Deliverance

With Paul in the School of Spiritual Warfare (2 of 5)

This is the second installment of a five-part series on spiritual warfare. For further study see my two books on the subject: Warfare Witness: Contending with Spiritual Opposition in Everyday Evangelism (Christian Focus, 224 pages) and What is Spiritual Warfare? (P&R Basics of the Faith Series, 44 pages). A link to the previous installment can be found here

“He has delivered us from the domain of darkness and transferred us to the kingdom of his beloved Son,

in whom we have redemption, the forgiveness of sins.” (Col. 1:13–14, ESV)

Though chapter 6 contains the most focused treatment of spiritual warfare in his letter to the Ephesians that is not where Paul launches the training. Before instructing us to be strong in the Lord he instructs us in the Lord who is our strength. 

The apostle begins his letter with a declaration of deliverance in Ephesians 1:3-14, one long sentence in the original language. This single statement unfolds in Trinitarian form, like the unfurling of the banner of our salvation, the flag of victory raised to herald the kingdom of God and His Christ. The Father appoints salvation in His predestinating love. The Son accomplishes salvation through His saving work on the cross. The Spirit applies that finished redemption as He unites us to Christ in our effectual calling, sealing us to belong to God. 

This salvation rooted in our Triune God is expressed in Christ’s victory for His church over the dominion of Satan. The Sentence of verses 3-14 forms the ground for the prayer of verses 15-23 that showcases the kingdom authority of Christ.     

…[God’s great might] that he worked in Christ when he raised him from the dead and seated him at his right hand in the heavenly places, far above all rule and authority and power and dominion, and above every name that is named, not only in this age but also in the one to come. And he put all things under his feet and gave him as head over all things to the church (Eph. 1:20–22).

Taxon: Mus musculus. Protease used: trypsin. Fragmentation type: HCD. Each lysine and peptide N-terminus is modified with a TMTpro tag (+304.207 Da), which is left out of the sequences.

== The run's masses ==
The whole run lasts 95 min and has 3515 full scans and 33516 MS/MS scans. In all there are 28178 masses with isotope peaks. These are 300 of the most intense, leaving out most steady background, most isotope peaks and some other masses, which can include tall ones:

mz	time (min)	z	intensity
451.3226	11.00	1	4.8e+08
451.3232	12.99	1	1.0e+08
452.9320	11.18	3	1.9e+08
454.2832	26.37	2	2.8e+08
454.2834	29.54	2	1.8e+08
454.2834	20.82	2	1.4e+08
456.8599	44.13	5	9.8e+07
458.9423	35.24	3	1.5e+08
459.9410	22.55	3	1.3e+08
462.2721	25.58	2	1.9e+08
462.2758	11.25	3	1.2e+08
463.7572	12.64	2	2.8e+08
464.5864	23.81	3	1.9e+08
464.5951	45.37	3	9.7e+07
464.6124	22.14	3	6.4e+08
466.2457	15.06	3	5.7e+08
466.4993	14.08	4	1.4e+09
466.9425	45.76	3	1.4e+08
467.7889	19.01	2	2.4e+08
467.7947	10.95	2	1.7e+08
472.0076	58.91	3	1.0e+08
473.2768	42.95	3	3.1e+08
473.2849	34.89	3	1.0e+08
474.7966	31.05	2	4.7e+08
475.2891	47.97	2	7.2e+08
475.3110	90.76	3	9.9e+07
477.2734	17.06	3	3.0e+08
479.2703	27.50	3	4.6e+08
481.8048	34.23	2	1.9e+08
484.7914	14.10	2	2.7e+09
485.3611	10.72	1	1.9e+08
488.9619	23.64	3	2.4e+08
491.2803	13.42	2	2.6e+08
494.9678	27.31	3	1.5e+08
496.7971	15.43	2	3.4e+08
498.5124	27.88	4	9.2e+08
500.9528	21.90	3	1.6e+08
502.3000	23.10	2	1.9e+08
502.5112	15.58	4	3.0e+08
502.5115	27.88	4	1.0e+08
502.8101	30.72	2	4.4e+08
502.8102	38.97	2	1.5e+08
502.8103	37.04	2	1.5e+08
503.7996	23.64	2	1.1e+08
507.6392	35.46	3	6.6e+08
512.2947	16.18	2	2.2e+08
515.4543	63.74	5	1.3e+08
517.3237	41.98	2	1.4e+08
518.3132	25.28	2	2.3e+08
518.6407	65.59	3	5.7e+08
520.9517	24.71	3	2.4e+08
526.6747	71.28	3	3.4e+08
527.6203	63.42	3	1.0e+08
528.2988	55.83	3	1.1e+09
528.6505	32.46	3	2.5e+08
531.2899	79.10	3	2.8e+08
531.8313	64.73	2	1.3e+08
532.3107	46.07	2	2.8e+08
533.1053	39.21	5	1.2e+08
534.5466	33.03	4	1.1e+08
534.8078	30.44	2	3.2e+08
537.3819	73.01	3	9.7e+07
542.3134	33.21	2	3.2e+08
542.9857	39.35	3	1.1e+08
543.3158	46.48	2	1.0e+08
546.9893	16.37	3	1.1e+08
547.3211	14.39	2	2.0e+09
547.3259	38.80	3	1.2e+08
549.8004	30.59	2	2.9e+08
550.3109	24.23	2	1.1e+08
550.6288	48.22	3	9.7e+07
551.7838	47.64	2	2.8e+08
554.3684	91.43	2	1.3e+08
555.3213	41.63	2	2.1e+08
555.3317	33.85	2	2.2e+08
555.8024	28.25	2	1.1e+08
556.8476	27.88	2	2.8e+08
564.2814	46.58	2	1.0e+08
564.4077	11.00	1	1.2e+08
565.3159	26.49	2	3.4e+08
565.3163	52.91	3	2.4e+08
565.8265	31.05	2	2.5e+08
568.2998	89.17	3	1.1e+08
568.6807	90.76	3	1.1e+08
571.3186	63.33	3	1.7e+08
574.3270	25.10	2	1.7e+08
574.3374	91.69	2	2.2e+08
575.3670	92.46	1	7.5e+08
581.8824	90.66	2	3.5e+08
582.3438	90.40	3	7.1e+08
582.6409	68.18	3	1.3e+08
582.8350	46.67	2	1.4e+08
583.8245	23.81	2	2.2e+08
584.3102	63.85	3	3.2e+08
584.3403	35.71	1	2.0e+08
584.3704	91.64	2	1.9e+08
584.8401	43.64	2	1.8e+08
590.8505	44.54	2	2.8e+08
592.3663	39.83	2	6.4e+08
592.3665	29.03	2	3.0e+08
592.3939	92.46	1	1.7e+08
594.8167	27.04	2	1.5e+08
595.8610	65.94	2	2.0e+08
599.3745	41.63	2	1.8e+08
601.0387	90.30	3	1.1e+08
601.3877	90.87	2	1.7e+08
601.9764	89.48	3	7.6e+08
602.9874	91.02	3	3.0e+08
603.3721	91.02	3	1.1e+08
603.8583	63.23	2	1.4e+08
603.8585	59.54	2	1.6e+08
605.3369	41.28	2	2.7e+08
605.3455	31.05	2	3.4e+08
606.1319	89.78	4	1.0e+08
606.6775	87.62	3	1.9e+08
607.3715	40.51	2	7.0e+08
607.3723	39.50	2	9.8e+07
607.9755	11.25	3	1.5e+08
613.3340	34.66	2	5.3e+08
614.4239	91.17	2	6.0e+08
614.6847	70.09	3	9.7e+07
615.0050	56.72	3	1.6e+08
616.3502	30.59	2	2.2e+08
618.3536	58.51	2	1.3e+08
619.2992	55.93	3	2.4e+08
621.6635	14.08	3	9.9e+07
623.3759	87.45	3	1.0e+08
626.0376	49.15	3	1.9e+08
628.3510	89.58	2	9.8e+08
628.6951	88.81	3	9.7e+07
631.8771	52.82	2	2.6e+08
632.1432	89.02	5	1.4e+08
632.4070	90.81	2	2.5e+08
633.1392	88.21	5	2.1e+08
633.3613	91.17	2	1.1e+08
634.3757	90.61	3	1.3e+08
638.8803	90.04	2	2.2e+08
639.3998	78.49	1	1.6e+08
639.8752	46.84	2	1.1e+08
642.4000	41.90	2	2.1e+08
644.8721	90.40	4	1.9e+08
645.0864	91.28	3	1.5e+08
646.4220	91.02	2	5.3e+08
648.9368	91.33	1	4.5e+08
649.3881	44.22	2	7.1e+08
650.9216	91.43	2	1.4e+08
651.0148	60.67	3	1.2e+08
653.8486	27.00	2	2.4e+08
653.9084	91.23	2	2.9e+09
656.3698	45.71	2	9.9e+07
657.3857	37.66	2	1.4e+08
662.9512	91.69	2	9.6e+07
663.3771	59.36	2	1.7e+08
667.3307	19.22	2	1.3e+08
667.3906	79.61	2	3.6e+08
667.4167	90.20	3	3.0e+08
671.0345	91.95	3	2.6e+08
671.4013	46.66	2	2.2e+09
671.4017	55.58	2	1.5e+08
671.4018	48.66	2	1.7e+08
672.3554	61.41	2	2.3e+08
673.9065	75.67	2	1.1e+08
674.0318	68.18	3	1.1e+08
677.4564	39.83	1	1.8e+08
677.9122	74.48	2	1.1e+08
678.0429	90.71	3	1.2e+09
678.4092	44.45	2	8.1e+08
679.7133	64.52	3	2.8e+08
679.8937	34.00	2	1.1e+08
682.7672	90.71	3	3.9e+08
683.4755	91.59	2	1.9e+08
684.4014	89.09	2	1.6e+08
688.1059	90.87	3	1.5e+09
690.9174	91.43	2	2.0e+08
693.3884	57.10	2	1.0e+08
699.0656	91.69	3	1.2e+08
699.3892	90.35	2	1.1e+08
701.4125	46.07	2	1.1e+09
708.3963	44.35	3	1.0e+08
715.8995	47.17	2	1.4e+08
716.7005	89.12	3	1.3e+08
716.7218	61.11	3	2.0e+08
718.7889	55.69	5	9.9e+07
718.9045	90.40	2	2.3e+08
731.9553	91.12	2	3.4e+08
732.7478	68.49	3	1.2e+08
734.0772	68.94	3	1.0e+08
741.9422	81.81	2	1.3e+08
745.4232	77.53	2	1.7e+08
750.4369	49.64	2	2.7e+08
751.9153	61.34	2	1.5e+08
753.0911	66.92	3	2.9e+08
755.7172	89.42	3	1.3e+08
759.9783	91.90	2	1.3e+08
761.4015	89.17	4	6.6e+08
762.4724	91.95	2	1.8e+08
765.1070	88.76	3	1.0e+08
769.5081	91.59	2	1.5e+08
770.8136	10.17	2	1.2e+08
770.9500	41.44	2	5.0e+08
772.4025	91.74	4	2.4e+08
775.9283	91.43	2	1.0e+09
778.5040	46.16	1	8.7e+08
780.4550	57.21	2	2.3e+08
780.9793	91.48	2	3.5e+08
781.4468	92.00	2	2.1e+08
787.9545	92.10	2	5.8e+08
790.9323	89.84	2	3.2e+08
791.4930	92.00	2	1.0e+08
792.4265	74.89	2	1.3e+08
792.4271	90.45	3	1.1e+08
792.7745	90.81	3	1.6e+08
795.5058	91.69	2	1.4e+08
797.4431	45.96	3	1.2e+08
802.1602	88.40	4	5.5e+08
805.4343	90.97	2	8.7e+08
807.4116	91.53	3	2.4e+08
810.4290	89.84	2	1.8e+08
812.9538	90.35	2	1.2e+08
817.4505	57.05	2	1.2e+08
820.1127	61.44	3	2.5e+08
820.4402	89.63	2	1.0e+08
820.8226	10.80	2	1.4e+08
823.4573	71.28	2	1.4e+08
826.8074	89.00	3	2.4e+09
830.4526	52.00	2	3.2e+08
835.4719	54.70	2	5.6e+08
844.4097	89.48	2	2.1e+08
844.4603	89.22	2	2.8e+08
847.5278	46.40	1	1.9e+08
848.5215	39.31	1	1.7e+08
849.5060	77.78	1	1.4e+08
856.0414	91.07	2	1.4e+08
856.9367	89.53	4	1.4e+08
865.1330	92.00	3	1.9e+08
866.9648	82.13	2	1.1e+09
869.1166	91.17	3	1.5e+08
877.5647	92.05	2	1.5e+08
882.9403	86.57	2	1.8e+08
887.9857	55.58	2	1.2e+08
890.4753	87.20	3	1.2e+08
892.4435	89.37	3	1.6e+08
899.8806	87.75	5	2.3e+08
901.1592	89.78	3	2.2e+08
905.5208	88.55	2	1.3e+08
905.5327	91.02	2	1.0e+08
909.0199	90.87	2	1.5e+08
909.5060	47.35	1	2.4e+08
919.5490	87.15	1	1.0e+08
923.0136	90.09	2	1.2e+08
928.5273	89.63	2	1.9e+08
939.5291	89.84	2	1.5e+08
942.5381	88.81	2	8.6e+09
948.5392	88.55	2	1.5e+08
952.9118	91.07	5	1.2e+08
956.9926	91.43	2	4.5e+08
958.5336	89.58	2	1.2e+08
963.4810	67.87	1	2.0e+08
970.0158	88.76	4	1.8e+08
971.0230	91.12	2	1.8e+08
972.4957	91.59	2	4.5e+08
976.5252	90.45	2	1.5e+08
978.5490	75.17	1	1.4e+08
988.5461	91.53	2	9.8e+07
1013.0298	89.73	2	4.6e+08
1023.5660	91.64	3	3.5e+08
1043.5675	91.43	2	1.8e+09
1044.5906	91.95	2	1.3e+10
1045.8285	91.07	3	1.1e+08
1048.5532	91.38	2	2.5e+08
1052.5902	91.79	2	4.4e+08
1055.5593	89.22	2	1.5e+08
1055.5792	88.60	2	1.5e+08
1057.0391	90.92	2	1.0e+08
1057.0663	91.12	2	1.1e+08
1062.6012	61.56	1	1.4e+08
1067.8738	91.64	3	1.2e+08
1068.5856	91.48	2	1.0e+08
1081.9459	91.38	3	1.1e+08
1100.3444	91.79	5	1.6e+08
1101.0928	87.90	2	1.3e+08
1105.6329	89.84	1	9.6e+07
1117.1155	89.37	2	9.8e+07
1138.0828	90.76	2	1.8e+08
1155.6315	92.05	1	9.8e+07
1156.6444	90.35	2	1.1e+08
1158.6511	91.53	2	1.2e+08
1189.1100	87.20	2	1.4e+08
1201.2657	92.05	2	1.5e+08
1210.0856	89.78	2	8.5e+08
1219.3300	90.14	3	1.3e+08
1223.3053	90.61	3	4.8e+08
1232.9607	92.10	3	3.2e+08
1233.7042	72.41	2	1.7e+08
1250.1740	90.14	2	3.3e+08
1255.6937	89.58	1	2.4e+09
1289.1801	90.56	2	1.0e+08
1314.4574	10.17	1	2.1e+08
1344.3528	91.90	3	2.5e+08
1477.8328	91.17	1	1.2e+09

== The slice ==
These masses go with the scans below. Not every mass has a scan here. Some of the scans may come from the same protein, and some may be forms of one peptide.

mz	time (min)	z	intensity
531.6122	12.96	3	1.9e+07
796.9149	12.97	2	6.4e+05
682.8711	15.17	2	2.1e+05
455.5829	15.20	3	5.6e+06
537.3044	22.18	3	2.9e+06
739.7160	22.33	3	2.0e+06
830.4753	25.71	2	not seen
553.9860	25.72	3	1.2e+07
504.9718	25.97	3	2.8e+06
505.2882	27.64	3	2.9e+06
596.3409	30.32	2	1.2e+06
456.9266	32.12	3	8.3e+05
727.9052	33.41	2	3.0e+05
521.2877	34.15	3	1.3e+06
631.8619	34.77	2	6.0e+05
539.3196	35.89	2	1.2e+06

That authority is kingdom authority, the authority bestowed on Jesus as the Christ in inaugurating His redemptive rule (Mt. 28:18). Christ’s rule reflects the defeat of the devil. 

Paul provides for us an important principle for spiritual warfare right from the start.  Deliverance from the bondage of sin and the tyranny of the devil comes not from our conquest of Satan but Christ’s. Jesus is the strong man who binds the enemy (Mt. 12:29). The victory is His; the spoils are ours. We fight in His strength, living out His victory. We overcome in Him who overcame. 

This tells us something about why Paul will later emphasize “standing firm in Christ” as the approach to the conduct of spiritual warfare. 

Ephesians 2:1-3 moves from the general to the personal, as Paul speaks of this grace of God reaching to our personal experience.

And you were dead in the trespasses and sins in which you once walked, following the course of this world, following the prince of the power of the air, the spirit that is now at work in the sons of disobedience (Eph. 2:1–2). 

We were dead in sin, following the god of this age (2 Cor. 4:4), of our father the devil (cf. John 8:44; 1 John 3:10). We were citizens of the fallen kingdom by natural birth, being sons of disobedience and children of wrath, along with the rest of humanity sharing the guilt of Adam’s first transgression. But the Spirit of the risen Christ has given us new birth and qualified us for kingdom admission and an inheritance in glory. 

In his letter to the Colossians, Paul puts our deliverance this way: “He has delivered us from the domain of darkness and transferred us to the kingdom of his beloved Son” (Col. 1:13). Described is a rescue mission. While were in bondage to sin and unable to save ourselves, God acted in the sending of His Son, freeing us from both sin’s guilt and power. 

Next installment: Overcoming the Darkness 

Digging Deeper

  1. Why is it important we understand that the victory is Christ’s and the battle is the Lord’s before we take up the weapons of spiritual warfare?
  2. How does the prayer of Eph. 1:15-23 position us for the conduct of spiritual warfare? 

O Lord, whom I love because You first loved me. You are my rock and my fortress and my deliverer, my God in whom I take refuge. You are my shield and the horn of my salvation, my stronghold. I call upon you and I am saved from my enemies.  (adapted from Psalm 18:1-3)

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Scripture quotations marked NKJV are from The Holy Bible, New King James Version, copyright ©1982 by Thomas Nelson, Inc.  Used by permission.  All rights reserved. Those marked ESV are from The Holy Bible, English Standard Version, copyright ©2001 by Crossway Bibles, a division of Good News Publishers. Used by permission. All rights reserved.

Stan Gale

Stanley D. Gale (MDiv Westminster, DMin Covenant) has pastored churches in Maryland and Pennsylvania for over 30 years. He is the author of several books, including A Vine-Ripened Life: Spiritual Fruitfulness through Abiding in Christ and The Christian’s Creed: Embracing the Apostolic Faith. He has been married to his wife, Linda, since 1975. They have four children and nine grandchildren. He lives in West Chester, Pa.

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